“Those was my babies,” she says, pointing at pictures on the mantle.

Past more windows tethered together with duct tape is an erected shrine atop the mantle. Pictures of Rodney are surrounded by candles and “sending our condolences” cards. A handmade collage of photos, tagged with “Rodney, R.I.P.”, acts as the backdrop.

“You know, the first one was hard enough, but two? I’ve lost two babies now. It’s hard to know how to go on somedays.” She lights a second cigarette.

I notice, propped on the shrine, several pictures of a baby girl. Donald proceeds as if his mother is not there.

“I had a baby sister. She died in her sleep last year. In her crib upstairs. You know what SIDS is?”

The way he asks is both curious and malicious. He says SIDS with a particular over-pronunciation of the s.

We go on talking. According to Mrs. Williams, Donald listens to his older sister. Maybe I should call her, she suggests.

The whole thing ends in an even emptier conversation.

“Let’s keep in touch,” are the hollow words we exchange as Donald lets me out of the door.

I’m mortified he’ll see my own mother in the Nissan across the street. She has insisted on following me. I am embarrassed of my mother’s unwavering support. I’m embarrassed by our Japanese sedans. They seem to be taunting Donald’s family with their middle-class reliability; no matter what happens in the universe, we will be alright. We will be fine.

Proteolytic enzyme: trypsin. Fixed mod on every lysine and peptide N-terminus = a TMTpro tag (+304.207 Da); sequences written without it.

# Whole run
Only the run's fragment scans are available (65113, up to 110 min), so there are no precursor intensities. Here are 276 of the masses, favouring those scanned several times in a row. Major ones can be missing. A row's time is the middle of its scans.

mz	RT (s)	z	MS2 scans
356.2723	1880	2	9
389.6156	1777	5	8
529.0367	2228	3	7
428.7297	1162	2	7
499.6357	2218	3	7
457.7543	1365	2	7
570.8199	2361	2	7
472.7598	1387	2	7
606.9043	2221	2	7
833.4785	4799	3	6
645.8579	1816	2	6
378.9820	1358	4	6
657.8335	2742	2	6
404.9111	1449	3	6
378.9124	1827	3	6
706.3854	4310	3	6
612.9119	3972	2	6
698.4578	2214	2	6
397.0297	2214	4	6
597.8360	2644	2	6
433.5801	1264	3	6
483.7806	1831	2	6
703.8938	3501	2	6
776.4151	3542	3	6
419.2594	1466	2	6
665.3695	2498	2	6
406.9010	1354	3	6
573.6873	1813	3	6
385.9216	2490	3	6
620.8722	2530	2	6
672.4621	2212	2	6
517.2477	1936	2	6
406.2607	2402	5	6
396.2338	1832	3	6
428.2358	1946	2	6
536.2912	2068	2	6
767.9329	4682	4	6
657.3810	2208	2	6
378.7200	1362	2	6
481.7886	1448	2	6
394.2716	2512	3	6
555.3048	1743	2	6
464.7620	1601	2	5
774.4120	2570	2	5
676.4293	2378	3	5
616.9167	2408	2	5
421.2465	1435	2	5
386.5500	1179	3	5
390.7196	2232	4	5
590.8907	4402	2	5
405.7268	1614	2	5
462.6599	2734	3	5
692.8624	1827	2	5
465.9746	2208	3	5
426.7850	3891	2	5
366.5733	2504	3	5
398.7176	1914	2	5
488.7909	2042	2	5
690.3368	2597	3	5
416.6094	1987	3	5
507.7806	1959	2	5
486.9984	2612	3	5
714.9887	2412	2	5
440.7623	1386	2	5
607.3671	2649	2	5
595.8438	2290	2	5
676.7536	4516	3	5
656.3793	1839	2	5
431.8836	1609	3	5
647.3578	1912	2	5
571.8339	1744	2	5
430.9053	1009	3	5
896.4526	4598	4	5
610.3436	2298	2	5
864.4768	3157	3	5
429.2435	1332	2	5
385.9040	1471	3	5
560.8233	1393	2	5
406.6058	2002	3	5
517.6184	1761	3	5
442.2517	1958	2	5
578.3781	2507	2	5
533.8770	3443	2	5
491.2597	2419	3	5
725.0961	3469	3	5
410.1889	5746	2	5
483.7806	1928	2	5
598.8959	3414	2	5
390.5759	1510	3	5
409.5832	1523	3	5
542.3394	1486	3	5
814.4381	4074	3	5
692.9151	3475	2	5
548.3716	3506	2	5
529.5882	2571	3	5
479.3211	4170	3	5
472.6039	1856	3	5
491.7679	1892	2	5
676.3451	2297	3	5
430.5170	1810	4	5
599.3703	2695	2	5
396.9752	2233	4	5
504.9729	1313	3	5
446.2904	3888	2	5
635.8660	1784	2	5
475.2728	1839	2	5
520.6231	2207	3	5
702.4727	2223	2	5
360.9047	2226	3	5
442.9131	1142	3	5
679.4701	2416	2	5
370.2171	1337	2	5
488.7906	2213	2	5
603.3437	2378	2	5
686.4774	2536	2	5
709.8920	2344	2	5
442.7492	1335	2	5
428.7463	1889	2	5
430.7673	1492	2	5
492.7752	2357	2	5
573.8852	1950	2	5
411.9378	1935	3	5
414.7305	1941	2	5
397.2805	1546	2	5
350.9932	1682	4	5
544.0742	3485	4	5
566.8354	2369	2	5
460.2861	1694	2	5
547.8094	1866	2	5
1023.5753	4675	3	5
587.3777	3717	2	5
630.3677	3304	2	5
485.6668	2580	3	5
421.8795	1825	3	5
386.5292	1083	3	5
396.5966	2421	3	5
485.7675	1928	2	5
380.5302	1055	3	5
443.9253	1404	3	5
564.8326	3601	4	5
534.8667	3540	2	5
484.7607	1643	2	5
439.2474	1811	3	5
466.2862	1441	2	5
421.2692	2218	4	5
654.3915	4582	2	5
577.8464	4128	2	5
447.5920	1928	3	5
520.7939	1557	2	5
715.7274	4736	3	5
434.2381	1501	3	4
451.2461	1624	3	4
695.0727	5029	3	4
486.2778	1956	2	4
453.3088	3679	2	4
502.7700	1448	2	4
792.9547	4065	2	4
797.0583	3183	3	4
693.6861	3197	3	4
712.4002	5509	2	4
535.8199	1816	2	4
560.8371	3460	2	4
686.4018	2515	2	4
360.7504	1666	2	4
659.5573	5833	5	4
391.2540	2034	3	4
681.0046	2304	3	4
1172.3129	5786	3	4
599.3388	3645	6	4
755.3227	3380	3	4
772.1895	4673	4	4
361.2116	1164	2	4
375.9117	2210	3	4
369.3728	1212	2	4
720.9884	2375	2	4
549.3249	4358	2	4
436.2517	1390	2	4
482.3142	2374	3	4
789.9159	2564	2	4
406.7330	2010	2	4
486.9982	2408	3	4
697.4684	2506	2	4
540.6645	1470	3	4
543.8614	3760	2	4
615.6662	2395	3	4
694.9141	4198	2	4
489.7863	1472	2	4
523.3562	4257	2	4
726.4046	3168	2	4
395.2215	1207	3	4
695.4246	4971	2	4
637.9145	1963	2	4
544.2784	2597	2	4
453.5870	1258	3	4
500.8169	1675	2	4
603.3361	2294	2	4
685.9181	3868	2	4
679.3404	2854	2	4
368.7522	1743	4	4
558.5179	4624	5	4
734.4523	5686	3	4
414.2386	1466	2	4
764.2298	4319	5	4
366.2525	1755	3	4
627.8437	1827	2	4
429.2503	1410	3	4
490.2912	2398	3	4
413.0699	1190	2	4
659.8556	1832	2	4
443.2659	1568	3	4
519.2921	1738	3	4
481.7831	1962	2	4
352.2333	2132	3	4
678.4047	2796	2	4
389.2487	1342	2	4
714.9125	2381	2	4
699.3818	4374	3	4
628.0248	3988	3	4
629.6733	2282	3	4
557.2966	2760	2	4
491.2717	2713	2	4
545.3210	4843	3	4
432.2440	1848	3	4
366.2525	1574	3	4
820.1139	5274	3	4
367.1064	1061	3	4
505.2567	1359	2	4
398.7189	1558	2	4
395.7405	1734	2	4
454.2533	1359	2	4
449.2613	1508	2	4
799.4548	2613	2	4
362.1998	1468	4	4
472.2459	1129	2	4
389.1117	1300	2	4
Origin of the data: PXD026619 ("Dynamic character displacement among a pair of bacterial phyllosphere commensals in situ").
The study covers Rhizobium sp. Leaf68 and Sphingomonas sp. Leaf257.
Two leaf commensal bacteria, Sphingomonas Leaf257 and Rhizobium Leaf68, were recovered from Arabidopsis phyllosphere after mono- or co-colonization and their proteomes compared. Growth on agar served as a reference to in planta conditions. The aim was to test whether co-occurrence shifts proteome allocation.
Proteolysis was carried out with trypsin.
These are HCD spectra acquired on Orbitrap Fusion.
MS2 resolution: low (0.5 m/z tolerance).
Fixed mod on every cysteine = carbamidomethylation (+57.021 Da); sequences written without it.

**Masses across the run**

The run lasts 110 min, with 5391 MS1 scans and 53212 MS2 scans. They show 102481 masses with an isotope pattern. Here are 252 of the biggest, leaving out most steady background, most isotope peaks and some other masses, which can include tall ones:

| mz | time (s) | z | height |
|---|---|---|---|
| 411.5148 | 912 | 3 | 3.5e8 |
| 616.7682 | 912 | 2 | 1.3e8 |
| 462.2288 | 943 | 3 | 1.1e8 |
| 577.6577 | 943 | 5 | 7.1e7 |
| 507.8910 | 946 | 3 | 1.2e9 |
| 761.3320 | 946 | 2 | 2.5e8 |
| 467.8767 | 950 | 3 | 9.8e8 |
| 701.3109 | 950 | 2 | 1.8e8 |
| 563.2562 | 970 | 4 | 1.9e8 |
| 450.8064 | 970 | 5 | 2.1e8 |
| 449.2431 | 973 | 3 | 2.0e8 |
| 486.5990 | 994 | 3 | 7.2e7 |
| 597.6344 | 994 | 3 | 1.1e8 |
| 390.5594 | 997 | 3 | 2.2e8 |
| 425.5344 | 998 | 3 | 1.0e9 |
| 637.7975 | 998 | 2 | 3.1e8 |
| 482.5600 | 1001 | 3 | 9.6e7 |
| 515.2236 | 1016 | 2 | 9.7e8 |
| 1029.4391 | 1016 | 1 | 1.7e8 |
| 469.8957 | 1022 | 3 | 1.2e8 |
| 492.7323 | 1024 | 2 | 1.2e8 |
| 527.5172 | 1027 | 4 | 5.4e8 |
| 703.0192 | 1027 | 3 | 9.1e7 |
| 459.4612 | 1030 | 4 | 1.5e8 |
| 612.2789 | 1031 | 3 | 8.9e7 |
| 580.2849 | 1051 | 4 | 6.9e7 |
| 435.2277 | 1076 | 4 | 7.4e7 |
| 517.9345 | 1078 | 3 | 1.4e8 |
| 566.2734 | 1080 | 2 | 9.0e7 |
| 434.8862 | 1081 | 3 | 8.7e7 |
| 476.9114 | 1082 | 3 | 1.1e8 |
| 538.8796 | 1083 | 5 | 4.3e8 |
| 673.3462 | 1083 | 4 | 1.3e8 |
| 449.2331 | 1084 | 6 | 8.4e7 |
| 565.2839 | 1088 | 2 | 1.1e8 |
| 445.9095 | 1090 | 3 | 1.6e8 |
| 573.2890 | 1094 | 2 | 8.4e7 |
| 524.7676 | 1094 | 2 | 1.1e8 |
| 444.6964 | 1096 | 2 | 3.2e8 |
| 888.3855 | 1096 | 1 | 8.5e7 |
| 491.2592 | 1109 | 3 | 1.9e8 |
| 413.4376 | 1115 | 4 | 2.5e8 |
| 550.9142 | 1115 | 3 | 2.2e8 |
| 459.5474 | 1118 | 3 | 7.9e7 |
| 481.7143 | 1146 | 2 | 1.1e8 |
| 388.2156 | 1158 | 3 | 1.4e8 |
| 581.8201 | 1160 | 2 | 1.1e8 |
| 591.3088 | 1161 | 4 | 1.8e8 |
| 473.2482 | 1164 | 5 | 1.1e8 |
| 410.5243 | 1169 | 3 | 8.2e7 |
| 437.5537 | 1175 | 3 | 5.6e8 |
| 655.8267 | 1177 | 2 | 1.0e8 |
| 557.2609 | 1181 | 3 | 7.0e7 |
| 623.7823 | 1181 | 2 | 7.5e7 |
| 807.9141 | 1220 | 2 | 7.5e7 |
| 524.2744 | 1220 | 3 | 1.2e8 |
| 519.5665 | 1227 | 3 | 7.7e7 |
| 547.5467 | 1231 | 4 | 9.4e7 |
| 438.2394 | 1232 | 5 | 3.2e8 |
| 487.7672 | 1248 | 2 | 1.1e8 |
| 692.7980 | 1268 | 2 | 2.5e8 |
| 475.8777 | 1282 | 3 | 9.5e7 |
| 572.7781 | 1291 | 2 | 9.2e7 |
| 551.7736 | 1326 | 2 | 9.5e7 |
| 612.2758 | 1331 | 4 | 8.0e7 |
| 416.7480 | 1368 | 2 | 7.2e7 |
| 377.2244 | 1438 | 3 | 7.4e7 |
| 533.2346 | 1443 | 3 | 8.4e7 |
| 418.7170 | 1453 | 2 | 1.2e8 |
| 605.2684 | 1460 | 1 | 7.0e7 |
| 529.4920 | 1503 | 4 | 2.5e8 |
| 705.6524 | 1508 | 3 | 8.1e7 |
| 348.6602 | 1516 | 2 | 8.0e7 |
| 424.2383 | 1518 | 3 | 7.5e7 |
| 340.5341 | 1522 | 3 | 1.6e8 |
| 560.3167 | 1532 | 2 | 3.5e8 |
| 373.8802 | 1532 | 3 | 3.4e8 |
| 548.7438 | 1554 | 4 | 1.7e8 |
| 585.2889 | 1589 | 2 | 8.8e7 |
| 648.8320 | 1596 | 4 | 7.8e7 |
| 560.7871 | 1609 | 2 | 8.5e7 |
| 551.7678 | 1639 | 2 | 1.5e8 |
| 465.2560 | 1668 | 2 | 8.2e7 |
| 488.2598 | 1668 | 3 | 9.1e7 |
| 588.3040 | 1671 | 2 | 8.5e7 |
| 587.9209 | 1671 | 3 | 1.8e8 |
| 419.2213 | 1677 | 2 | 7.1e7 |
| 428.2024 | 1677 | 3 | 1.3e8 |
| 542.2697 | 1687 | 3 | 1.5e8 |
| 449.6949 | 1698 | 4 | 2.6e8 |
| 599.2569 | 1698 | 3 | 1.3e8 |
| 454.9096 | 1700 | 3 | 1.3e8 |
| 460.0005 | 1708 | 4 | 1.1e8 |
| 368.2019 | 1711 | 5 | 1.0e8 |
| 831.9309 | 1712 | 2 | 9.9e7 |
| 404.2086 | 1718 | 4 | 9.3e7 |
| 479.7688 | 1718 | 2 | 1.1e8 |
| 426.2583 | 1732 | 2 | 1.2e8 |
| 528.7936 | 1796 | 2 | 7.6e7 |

“You never know what kind of situation you could end up in, you know, over here,” she had cautioned when I objected to her tailing me.

I remember my mom picking up second jobs to pay for ballet lessons and, later, my college tuition. She helped pay for studying abroad, an out-of-state education. I would email term papers home for my dad to edit. He would make generic corrections for spelling and grammar. As the years went on, his comments on the content became limited; he would say, “I don’t understand half of what you write about anymore.” I would continue to write, anyway, proving or disproving theories in textualities.

Outside, it is typical of late fall Midwestern days. The sky is overcast. My car’s iPod is reeling through my school week playlist — TV On The Radio, PJ Harvey, MIA.

I think of college. I remember six months earlier, my preoccupation with finding liminal spaces in every text. Liminal translates roughly in Latin as “threshold.” In laymen’s terms, it’s simply what sways in between extremes. It’s not undefined, like a straight line dissecting an axis; instead it’s less static, more vague. It’s that fragile point that simultaneously refuses the extremes of white and black, while inhabiting the middle.

Liminal is the median — the space that lingers with intentions of subverting absolutes, instead ends up defining them.

In beautiful Bellingham, the sleepy town where I went to college, I wrote frivolous papers on liminal spaces. Perhaps today in Kansas City, I found it — this fragile thing we experience between life and death, and in between words that carry any meaning.

Photo by Yuma Hori

Katie Boody currently lives and works in Kansas City, MO. She teaches 7th grade math, is an advocate of urban education reform, and likes to write. You can follow her on Twitter or email her.